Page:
10 same-sex marriage battlegrounds around the globe

The U.S. Supreme Court may be threatening to reverse progress on LGBTQ2S+ rights, but countries the world over are pushing marriage equality forward

With the U.S. Supreme Court’s conservative majority gleefully undermining the foundations of LGBTQ2S+ rights—and one justice openly suggesting the court ought to revisit its decisions legalizing sodomy and same-sex marriage—it’s tempting to fret about the future of the fight for equal marriage, especially in the U.S.

Around the globe, however, the fight for queer and trans rights has never been more vibrant and relevant. Slovenia became the latest country to legalize same-sex marriage on July 8, when its Constitutional Court ruled that banning it violated the constitution’s requirement for equal treatment. Same-sex marriage is now legal in 32 countries across the world, only 20 years after the Netherlands became the first country to legalize it in 2001. In several other countries, LGBTQ+ activists are successfully advocating for their rights.

In fact, the United States was relatively late to the same-sex marriage party, only legalizing it nationwide after the Supreme Court’s 2015 ruling in Obergefell v. Hodges. Seventeen other countries had beaten the U.S. to that mark by then, including Canada, New Zealand, Argentina, Brazil, South Africa and Portugal. 

By 2022, nearly every country in Western Europe has legalized same-sex marriage, and more than 80 percent of the people living in the Americas live in a country with equal marriage rights. South Africa and Taiwan have become important beachheads for LGBTQ+ activists seeking to build support for equal marriage in sub-Saharan Africa and East Asia. 

Here’s a look at 10 key battleground countries where the fight for same-sex marriage appears to be reaching a turning point.


A decade of activism pays off in a big way

The tiny nation in the Pyrenees Mountains between France and Spain is the last country west of the Alps without legal same-sex marriage, but that appears poised to change soon. While the Social Democrats, the country’s opposition party, have been calling for same-sex marriage since 2009, it wasn’t until 2020 when the governing coalition relented and introduced a sweeping family law reform bill that would include a right to same-sex marriage and parenting. Sort of. 

The bill maintains a separate word for same-sex civil marriages, casamentes in the native Catalan language, while matrimoni is reserved for religious marriages of opposite-sex couples. Confusingly, both words translate to “marriage” in English, and the legislation itself specifies that casamente is a form of matrimoni. Nevertheless, the distinction held up debate on the bill for more than two years, although legislators appear poised to give the bill final approval in the coming months.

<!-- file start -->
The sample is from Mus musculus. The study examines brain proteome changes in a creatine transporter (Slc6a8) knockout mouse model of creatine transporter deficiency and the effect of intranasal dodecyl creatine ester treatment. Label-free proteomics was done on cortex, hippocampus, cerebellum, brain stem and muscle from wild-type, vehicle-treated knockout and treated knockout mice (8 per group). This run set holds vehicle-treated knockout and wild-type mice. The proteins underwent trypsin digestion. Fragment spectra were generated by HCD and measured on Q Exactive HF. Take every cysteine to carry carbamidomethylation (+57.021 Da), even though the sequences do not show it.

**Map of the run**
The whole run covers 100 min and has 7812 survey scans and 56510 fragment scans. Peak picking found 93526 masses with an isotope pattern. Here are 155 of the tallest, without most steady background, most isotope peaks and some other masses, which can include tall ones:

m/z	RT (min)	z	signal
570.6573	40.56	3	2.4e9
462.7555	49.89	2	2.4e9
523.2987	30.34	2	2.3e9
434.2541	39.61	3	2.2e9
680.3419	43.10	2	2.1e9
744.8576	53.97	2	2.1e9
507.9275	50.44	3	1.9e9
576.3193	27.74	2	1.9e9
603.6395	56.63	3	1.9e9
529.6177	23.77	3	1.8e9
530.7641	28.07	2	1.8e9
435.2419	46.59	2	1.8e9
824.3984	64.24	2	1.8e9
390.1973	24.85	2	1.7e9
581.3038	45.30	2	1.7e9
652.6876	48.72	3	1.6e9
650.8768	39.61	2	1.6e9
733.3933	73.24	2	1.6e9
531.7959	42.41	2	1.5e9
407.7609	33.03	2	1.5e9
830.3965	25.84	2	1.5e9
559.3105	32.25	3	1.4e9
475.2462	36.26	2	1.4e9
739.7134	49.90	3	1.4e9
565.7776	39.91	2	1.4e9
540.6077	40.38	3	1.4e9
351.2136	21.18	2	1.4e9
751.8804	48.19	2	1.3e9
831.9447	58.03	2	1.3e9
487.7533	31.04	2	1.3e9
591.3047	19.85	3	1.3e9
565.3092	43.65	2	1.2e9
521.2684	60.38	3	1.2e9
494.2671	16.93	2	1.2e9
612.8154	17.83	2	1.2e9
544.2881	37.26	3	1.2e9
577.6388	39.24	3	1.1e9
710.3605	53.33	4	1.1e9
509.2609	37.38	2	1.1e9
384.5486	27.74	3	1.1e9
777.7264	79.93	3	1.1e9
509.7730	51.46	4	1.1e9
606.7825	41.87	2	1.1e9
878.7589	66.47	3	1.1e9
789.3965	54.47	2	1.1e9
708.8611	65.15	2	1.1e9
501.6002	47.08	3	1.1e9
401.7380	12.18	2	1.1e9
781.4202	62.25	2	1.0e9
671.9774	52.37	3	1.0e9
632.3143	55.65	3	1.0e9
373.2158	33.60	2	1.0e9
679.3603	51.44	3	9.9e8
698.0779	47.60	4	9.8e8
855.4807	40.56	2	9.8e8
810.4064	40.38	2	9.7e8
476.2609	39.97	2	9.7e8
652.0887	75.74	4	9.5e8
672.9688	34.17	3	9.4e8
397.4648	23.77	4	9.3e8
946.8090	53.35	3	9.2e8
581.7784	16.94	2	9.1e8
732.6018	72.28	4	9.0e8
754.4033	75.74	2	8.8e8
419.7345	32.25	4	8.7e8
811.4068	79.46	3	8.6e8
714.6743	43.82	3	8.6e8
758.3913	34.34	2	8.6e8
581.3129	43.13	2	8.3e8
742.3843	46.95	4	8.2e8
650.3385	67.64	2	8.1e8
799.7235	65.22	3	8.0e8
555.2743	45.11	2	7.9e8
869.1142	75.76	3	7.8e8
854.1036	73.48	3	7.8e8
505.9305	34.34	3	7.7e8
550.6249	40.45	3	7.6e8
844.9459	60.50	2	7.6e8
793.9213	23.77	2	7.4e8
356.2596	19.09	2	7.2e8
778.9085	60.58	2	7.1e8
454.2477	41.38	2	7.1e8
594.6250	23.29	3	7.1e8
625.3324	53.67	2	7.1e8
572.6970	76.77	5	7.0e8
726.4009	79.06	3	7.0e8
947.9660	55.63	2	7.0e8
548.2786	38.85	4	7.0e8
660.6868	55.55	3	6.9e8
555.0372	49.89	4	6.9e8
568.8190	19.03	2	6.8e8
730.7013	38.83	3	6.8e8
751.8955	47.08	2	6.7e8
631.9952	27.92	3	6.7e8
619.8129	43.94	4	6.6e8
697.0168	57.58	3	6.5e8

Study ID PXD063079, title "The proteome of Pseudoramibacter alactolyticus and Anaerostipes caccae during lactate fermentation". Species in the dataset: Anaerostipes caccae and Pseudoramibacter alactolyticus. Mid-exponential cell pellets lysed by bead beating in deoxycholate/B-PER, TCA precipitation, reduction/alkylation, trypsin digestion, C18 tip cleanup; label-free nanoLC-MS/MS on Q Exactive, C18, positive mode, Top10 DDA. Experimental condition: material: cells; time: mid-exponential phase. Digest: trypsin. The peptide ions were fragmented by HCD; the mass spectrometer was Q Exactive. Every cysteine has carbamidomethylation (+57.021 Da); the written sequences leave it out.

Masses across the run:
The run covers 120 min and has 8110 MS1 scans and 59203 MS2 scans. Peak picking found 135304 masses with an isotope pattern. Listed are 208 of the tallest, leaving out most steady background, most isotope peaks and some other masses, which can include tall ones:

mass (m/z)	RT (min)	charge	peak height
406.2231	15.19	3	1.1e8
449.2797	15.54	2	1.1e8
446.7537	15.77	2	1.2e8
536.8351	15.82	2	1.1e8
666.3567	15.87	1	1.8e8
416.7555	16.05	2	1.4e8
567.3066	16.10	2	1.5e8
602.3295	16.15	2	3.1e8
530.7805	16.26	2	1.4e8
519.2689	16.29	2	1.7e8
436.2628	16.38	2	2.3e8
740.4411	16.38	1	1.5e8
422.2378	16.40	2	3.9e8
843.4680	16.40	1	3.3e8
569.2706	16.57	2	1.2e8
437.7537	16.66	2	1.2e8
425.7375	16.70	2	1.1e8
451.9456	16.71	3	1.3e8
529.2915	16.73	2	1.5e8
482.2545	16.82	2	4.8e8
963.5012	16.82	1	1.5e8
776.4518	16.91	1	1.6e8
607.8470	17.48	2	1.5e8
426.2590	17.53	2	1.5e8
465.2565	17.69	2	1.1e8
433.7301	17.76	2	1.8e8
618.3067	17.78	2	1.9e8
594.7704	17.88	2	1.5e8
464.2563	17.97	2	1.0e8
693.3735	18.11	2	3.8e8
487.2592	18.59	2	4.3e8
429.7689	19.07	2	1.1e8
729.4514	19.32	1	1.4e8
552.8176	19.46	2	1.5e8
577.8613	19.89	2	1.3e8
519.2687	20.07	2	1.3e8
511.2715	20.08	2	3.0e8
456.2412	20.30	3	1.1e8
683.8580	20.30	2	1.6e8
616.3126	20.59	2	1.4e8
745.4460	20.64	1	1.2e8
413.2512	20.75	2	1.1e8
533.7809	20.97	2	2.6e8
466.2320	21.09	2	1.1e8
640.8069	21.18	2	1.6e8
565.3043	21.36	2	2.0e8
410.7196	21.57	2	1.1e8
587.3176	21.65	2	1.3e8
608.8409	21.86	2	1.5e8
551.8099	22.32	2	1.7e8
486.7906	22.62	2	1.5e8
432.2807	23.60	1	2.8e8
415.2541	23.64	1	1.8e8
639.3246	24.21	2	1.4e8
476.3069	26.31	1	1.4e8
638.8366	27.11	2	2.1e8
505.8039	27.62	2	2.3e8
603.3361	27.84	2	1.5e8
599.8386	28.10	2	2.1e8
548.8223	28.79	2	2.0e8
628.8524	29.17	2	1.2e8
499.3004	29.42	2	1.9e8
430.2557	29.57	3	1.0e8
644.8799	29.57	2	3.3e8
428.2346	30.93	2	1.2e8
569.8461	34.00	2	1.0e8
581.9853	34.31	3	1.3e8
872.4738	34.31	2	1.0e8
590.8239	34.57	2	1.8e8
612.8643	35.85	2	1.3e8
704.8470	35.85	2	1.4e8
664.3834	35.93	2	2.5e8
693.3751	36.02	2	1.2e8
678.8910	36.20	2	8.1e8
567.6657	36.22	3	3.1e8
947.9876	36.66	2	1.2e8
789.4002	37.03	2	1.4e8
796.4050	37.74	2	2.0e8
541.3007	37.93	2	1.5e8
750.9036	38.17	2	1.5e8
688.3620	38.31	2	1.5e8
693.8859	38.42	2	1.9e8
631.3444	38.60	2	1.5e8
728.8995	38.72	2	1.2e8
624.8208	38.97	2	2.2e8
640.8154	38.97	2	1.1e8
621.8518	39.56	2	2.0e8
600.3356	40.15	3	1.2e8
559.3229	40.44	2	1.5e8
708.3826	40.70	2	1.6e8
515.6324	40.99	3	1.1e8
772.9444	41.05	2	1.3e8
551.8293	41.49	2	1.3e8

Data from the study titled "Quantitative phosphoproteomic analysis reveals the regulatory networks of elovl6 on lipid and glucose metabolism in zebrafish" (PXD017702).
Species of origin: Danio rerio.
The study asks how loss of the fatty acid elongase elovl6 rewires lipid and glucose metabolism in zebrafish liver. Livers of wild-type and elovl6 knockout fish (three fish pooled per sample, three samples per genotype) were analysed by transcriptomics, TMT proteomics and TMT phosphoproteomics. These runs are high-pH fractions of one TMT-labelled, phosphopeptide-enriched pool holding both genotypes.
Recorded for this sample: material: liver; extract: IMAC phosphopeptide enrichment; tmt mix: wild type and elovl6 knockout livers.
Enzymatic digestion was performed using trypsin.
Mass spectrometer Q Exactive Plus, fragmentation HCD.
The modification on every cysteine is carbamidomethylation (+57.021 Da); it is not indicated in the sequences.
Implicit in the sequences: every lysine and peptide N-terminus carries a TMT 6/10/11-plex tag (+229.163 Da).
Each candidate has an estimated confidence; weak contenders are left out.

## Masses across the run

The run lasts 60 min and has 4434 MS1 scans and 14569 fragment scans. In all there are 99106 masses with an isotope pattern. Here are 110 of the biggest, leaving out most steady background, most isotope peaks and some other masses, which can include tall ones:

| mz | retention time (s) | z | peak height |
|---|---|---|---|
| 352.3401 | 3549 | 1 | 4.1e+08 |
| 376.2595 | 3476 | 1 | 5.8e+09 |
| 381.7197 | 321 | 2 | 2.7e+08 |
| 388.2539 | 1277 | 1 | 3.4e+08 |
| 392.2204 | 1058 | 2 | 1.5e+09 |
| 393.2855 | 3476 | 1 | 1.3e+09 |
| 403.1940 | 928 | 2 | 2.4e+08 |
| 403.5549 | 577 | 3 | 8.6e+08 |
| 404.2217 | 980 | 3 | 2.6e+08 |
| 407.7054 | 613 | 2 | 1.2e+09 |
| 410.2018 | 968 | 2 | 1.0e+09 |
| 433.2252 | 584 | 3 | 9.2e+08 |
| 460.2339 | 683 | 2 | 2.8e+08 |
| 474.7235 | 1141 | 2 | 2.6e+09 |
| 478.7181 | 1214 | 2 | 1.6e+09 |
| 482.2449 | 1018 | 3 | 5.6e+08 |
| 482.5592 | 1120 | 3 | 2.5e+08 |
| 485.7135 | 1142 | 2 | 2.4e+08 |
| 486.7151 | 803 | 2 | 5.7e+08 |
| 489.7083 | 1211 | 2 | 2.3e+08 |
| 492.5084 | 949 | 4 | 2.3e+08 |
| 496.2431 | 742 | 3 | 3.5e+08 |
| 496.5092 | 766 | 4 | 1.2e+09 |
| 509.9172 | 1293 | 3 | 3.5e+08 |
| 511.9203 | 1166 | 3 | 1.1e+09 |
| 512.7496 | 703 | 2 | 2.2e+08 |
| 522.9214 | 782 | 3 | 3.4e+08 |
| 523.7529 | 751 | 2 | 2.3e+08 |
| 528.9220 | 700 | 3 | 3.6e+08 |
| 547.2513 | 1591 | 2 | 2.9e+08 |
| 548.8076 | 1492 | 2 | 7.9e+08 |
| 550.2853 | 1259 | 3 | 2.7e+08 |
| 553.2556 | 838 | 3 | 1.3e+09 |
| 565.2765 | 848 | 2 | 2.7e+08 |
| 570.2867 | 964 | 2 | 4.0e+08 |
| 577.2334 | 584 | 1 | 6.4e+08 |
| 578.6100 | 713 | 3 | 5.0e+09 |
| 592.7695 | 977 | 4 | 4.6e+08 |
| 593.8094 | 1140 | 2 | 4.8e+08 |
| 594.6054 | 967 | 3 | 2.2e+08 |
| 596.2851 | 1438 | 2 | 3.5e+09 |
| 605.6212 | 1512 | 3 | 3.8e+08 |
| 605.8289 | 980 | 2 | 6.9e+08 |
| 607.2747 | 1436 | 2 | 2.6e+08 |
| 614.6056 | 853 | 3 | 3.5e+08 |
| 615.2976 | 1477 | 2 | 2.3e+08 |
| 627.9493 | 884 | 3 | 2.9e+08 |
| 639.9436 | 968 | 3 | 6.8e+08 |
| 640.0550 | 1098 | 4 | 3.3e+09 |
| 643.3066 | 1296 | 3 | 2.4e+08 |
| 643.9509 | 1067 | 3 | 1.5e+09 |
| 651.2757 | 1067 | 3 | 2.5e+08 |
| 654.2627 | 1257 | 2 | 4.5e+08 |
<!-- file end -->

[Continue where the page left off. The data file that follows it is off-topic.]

The proposed legislation will also make it easier for trans people to update their identification documents to reflect their gender identity, ticking off several items on the local LGBTQ+ community’s wish list. A final vote on the bill has been scheduled for July 21.



Bucking the regional reactionary trend

Czech president Milos Zeman has threatened to veto any same-sex marriage bill that comes to him.

Credit: Lisa Leutner/AP Photo

For years, polls have consistently shown majority support for equal marriage in Czechia, but Czech politicians have been reluctant to push the issue forward. That may finally be changing, as a multiparty coalition of legislators has introduced a bill to legalize same-sex marriage. The main obstacle at this point appears to be government apathy, with little urgency to push the bill forward. 

At least part of that stems from the fact that the current governing coalition includes a Christian-Democratic party so vehemently opposed to same-sex marriage that it has introduced a competing bill to ban it in the constitution. That bill doesn’t appear to have anywhere near enough support to pass, however.   

As well, the Czech president has threatened to veto any same-sex marriage bill that comes to him, but under Czechia’s system, a veto can be overcome by holding a second vote. 

If Czechia were to bring a same-sex marriage law into force, it would be the second Slavic and post-Communist country to do so, after Slovenia. A growing trend would set an important example in a region of Europe where reactionary forces have come to power. 

But while the threat to LGBTQ+ people from the governments of Hungary and Poland shouldn’t be overlooked, neither should the effective advocacy of queer and trans groups in both countries. Support for LGBTQ+ rights and equal marriage is a thoroughly mainstream opinion in both countries now, having been taken up as a cause by both countries’ leading opposition figures

And in the Baltic countries, Latvia and Lithuania are each poised to pass same-sex civil union laws later this year. While not full equality, it would be a big step for the post-Soviet countries.


When overwhelming public support meets institutional opposition

Tiny Liechtenstein appears poised to follow its larger neighbours Austria and Switzerland in legalizing same-sex marriage, with legislators vowing to hold consultations on the issue later this year. But although the idea enjoys wide support both in the public and in the national legislature, a potential same-sex marriage bill faces one major obstacle—the country’s head of state, Prince Hans-Adam II.